Santa Fe Living Treasures – Elder Stories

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William C. & Georgia Sims Carson

William C. &
Georgia Sims Carson


Honored October, 2007


William C. 'Bill' and Georgia Sims Carson

Some people prepare their bank accounts for retirement, but not their lives, and wind up feeling bored and useless. Such was not the case with Bill and Georgia Carson. When they retired in 1995 to Santa Fe, which Bill had loved since first visiting in the 1930s, they came determined to make a contribution. And they did--in a remarkable way.

Active in the United Church, they listened at a small gathering when a fellow member spoke about the special problems of low-income schools such as Salazar Elementary, of which she was principal. With 90 percent of the pupils below the federal poverty line, many of them unskilled in English, with parents too poor to support school programs, Salazar had an annual student-turnover rate of 37 percent, and consistently failed to meet minimum achievement levels. The state was ready to take over the school.

Instead it was adopted by the Carsons, who in 1998 founded the unique Salazar Partnership, to pull the school up by its bootstraps. Emphasizing personal involvement over financial aid, the program started with six volunteers ready to go into the classrooms to assist the struggling teachers any way they could. At first the teachers were resistant, suspicious that some know-it-all outsiders were butting in to tell them how to do their jobs. But with Bill and Georgia insisting that the volunteers were there to help, not make decisions, slowly but surely the teachers came around, and the program grew.

The volunteers--all over 50 and many of them retired--did many things. They read books aloud to the children. They bonded with individual pupils and became personal tutors in difficult subjects. They assisted with field trips and events at the school. They enabled the overworked teachers to take a break from time to time. Bill and Georgia kept recruiting, and the number of volunteers kept getting larger. As did their contributions.

The Salazar Partnership decided that every child should be given a dictionary--certainly in English, and often in Spanish. Soon every child was also being given a book to own and read--and after a while, every child was getting three books a year. Reference books, bookshelves and other supplies were bought for the school. Because good health is an essential part of good education, the Partnership arranged for a full-time nurse and physical-education instructor at the school. With La Familia Medical Center, a Healthy Schools program was initiated to provide care, for pupils and their families. A fund was set up to help students’ families in emergencies. An art club was started. When Agua Fria Elementary asked to be taken into the Partnership, it was embraced with all the benefits.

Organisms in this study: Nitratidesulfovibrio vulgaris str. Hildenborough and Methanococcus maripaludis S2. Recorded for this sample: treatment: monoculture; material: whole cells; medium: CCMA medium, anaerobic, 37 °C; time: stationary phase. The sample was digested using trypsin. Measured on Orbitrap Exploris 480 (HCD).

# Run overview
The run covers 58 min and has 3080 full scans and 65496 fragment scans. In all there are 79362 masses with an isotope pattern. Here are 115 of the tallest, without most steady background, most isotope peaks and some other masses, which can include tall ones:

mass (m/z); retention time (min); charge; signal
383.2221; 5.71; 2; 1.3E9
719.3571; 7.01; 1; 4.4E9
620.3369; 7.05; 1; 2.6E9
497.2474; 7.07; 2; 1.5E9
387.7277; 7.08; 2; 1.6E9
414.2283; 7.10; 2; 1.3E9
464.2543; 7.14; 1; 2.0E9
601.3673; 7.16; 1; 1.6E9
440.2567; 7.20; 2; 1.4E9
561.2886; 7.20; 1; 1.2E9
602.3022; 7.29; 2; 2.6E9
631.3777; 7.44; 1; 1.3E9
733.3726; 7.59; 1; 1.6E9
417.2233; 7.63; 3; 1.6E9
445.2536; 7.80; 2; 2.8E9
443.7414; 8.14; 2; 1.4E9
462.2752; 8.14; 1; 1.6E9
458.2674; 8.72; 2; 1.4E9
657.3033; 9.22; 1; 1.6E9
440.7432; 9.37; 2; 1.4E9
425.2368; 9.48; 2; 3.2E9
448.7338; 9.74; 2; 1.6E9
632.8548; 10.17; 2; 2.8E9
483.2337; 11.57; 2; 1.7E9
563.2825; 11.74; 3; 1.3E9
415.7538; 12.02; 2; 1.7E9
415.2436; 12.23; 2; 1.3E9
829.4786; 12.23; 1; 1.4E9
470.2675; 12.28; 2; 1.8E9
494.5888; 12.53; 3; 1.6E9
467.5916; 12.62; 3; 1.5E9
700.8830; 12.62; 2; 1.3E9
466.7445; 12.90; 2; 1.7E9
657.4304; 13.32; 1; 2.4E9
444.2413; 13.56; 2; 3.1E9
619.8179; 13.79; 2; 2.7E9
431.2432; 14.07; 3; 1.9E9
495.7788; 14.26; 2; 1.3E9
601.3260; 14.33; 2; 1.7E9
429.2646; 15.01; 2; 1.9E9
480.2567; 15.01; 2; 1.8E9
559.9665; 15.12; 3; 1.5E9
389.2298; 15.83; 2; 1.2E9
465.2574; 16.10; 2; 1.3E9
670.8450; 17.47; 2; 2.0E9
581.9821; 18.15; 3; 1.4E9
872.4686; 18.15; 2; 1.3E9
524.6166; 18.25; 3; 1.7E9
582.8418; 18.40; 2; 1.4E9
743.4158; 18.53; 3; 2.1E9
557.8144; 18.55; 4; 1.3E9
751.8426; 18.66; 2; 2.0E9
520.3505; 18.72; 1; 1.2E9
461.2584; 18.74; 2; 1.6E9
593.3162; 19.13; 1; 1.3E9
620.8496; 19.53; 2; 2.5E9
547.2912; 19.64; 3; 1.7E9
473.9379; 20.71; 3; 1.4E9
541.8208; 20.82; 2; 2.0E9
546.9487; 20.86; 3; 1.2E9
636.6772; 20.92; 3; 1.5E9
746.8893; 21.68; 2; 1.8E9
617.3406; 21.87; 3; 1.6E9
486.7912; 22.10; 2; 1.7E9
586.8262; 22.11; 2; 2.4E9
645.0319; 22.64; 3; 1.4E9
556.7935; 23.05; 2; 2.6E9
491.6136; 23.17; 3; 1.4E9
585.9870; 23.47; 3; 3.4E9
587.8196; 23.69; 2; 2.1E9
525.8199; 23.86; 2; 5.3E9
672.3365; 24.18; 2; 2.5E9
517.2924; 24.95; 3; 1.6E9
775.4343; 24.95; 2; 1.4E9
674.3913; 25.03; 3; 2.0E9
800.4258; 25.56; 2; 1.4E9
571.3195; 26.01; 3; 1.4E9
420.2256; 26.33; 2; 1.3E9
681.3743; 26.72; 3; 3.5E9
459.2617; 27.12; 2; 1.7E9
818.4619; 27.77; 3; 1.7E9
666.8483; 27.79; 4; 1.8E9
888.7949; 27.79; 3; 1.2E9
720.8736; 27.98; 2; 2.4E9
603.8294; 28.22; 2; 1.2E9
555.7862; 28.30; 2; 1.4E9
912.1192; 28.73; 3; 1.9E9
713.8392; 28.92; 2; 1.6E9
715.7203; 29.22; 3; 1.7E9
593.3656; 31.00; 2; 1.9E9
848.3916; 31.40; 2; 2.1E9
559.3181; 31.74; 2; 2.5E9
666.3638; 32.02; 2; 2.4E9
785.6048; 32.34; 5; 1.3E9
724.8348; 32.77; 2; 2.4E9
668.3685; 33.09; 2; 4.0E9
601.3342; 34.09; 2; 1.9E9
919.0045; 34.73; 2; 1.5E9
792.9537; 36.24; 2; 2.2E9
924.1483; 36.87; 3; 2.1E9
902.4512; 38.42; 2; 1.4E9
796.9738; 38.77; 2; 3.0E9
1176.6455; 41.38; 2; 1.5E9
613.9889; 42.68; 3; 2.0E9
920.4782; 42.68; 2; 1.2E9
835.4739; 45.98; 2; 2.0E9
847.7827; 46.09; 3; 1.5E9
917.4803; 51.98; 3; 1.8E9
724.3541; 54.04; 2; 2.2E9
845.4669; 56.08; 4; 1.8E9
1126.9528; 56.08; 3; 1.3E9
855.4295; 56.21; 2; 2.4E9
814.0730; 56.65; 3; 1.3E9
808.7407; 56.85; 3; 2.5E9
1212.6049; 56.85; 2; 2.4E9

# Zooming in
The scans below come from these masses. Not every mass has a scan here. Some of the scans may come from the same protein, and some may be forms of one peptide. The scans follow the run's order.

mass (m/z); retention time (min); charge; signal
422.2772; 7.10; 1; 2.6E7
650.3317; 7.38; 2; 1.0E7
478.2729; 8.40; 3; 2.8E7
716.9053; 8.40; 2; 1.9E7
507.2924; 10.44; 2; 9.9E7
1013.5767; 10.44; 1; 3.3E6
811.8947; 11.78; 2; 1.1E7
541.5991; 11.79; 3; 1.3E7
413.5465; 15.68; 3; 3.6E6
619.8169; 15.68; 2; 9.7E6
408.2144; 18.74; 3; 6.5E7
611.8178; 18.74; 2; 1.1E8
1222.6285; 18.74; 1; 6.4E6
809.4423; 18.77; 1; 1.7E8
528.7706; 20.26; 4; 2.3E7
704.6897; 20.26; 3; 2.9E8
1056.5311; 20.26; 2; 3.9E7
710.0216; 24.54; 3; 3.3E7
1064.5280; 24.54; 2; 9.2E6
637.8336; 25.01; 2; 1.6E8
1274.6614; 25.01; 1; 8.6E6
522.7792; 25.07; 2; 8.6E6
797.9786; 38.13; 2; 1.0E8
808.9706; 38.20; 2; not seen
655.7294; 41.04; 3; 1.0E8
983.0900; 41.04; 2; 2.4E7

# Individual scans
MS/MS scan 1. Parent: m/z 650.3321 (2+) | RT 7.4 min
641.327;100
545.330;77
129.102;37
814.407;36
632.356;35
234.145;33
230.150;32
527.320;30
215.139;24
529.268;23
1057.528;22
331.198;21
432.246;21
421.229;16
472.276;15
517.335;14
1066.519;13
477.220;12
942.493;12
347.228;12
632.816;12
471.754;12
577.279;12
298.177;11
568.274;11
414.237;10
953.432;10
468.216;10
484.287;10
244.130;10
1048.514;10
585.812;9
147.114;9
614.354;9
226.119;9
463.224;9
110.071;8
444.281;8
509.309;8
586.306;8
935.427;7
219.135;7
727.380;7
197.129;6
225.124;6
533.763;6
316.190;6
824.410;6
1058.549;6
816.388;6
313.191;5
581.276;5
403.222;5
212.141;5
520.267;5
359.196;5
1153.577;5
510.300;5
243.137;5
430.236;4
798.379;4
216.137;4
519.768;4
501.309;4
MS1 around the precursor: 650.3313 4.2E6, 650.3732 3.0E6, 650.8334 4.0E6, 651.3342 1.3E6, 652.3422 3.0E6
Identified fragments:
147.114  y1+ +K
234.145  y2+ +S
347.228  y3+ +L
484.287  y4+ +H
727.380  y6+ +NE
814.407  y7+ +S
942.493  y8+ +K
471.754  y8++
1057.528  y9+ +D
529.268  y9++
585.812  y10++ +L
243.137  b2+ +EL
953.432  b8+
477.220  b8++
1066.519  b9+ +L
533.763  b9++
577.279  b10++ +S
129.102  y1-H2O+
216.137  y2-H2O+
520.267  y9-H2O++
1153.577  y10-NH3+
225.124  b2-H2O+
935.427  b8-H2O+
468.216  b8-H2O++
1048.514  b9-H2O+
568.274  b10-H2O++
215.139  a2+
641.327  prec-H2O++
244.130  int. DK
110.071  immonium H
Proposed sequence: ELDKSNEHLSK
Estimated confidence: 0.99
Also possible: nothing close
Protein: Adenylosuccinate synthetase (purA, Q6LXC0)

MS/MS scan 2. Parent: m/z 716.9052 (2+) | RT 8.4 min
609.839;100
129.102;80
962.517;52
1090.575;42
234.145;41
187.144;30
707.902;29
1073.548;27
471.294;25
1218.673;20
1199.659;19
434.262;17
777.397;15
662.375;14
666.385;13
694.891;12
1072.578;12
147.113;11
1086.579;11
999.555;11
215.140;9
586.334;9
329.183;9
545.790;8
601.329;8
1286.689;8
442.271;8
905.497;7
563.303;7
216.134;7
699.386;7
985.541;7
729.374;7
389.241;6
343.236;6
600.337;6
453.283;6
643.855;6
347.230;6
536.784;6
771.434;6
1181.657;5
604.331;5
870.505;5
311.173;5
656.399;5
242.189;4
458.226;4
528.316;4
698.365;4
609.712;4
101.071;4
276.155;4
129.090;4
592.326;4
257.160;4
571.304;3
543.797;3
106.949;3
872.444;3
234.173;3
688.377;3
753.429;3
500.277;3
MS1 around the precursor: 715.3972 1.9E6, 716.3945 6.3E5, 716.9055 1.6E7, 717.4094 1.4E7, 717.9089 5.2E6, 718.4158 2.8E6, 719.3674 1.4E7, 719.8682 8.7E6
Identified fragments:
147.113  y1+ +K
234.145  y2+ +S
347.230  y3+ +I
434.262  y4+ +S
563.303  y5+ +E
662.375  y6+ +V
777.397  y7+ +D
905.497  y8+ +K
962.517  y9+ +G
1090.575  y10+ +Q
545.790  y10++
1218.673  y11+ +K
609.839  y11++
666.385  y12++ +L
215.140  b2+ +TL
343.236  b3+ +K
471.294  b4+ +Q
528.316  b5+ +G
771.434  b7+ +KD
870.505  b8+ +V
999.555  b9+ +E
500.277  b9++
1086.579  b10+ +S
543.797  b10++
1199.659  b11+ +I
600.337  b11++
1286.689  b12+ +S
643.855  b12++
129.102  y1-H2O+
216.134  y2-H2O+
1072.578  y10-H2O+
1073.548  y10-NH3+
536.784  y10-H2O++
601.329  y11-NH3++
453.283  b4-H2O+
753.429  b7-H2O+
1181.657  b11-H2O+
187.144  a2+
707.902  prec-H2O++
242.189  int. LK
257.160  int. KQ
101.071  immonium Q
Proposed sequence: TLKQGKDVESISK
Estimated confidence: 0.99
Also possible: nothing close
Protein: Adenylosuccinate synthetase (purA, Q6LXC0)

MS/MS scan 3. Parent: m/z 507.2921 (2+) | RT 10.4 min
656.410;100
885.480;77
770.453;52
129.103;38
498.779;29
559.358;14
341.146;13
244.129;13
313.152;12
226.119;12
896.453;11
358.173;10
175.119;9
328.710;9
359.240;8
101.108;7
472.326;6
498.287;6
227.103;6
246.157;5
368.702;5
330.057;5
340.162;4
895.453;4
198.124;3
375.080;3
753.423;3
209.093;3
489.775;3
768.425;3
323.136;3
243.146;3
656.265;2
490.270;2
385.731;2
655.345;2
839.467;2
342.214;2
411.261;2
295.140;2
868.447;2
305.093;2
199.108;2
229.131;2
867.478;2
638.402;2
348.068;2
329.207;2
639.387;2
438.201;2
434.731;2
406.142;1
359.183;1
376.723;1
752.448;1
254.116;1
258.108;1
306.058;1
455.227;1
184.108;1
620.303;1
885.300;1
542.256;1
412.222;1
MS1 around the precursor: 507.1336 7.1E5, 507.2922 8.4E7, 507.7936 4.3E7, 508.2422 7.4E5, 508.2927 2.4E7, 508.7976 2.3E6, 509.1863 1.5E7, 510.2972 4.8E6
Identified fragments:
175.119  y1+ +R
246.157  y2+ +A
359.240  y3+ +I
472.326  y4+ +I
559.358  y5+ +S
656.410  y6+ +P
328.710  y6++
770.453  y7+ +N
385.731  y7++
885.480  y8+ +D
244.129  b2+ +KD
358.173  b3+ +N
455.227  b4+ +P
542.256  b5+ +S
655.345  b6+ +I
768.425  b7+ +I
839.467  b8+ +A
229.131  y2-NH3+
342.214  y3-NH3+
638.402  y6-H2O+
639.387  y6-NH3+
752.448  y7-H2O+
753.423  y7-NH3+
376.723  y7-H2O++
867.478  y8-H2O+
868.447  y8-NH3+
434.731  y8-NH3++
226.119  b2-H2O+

Through it all, both Bill and Georgia have been active in numerous other local causes--the city Children and Youth Commission, the Museum of International Folk Art, various committees with the Santa Fe Public Schools. They were equally involved in their home state of Illinois before moving here. Yet since coming to Santa Fe, their focus has been the Salazar Partnership. The results have been astonishing. Long ago the number of active volunteers passed the 100 mark. The number of books distributed neared the 20,000 mark. Salazar Elementary, once on the verge of being condemned by the state, regained its academic standing, and was declared a “profile in excellence.”

“For children to know that there is a person who truly cares about them, and cares that they succeed in school, is probably one of the most important gifts that an adult can give to a child,” wrote a teacher nominating Bill and Georgia to be Living Treasures. “I really believe that their good hearts will always continue to beat in the halls of Salazar Elementary, for they helped give it a new life.” Summed up someone else, saluting their marriage as well as their work: “Simply put, Bill and Georgia Carson are my heroes.”


Story by Richard McCord

Photo © 2007 Steve Northup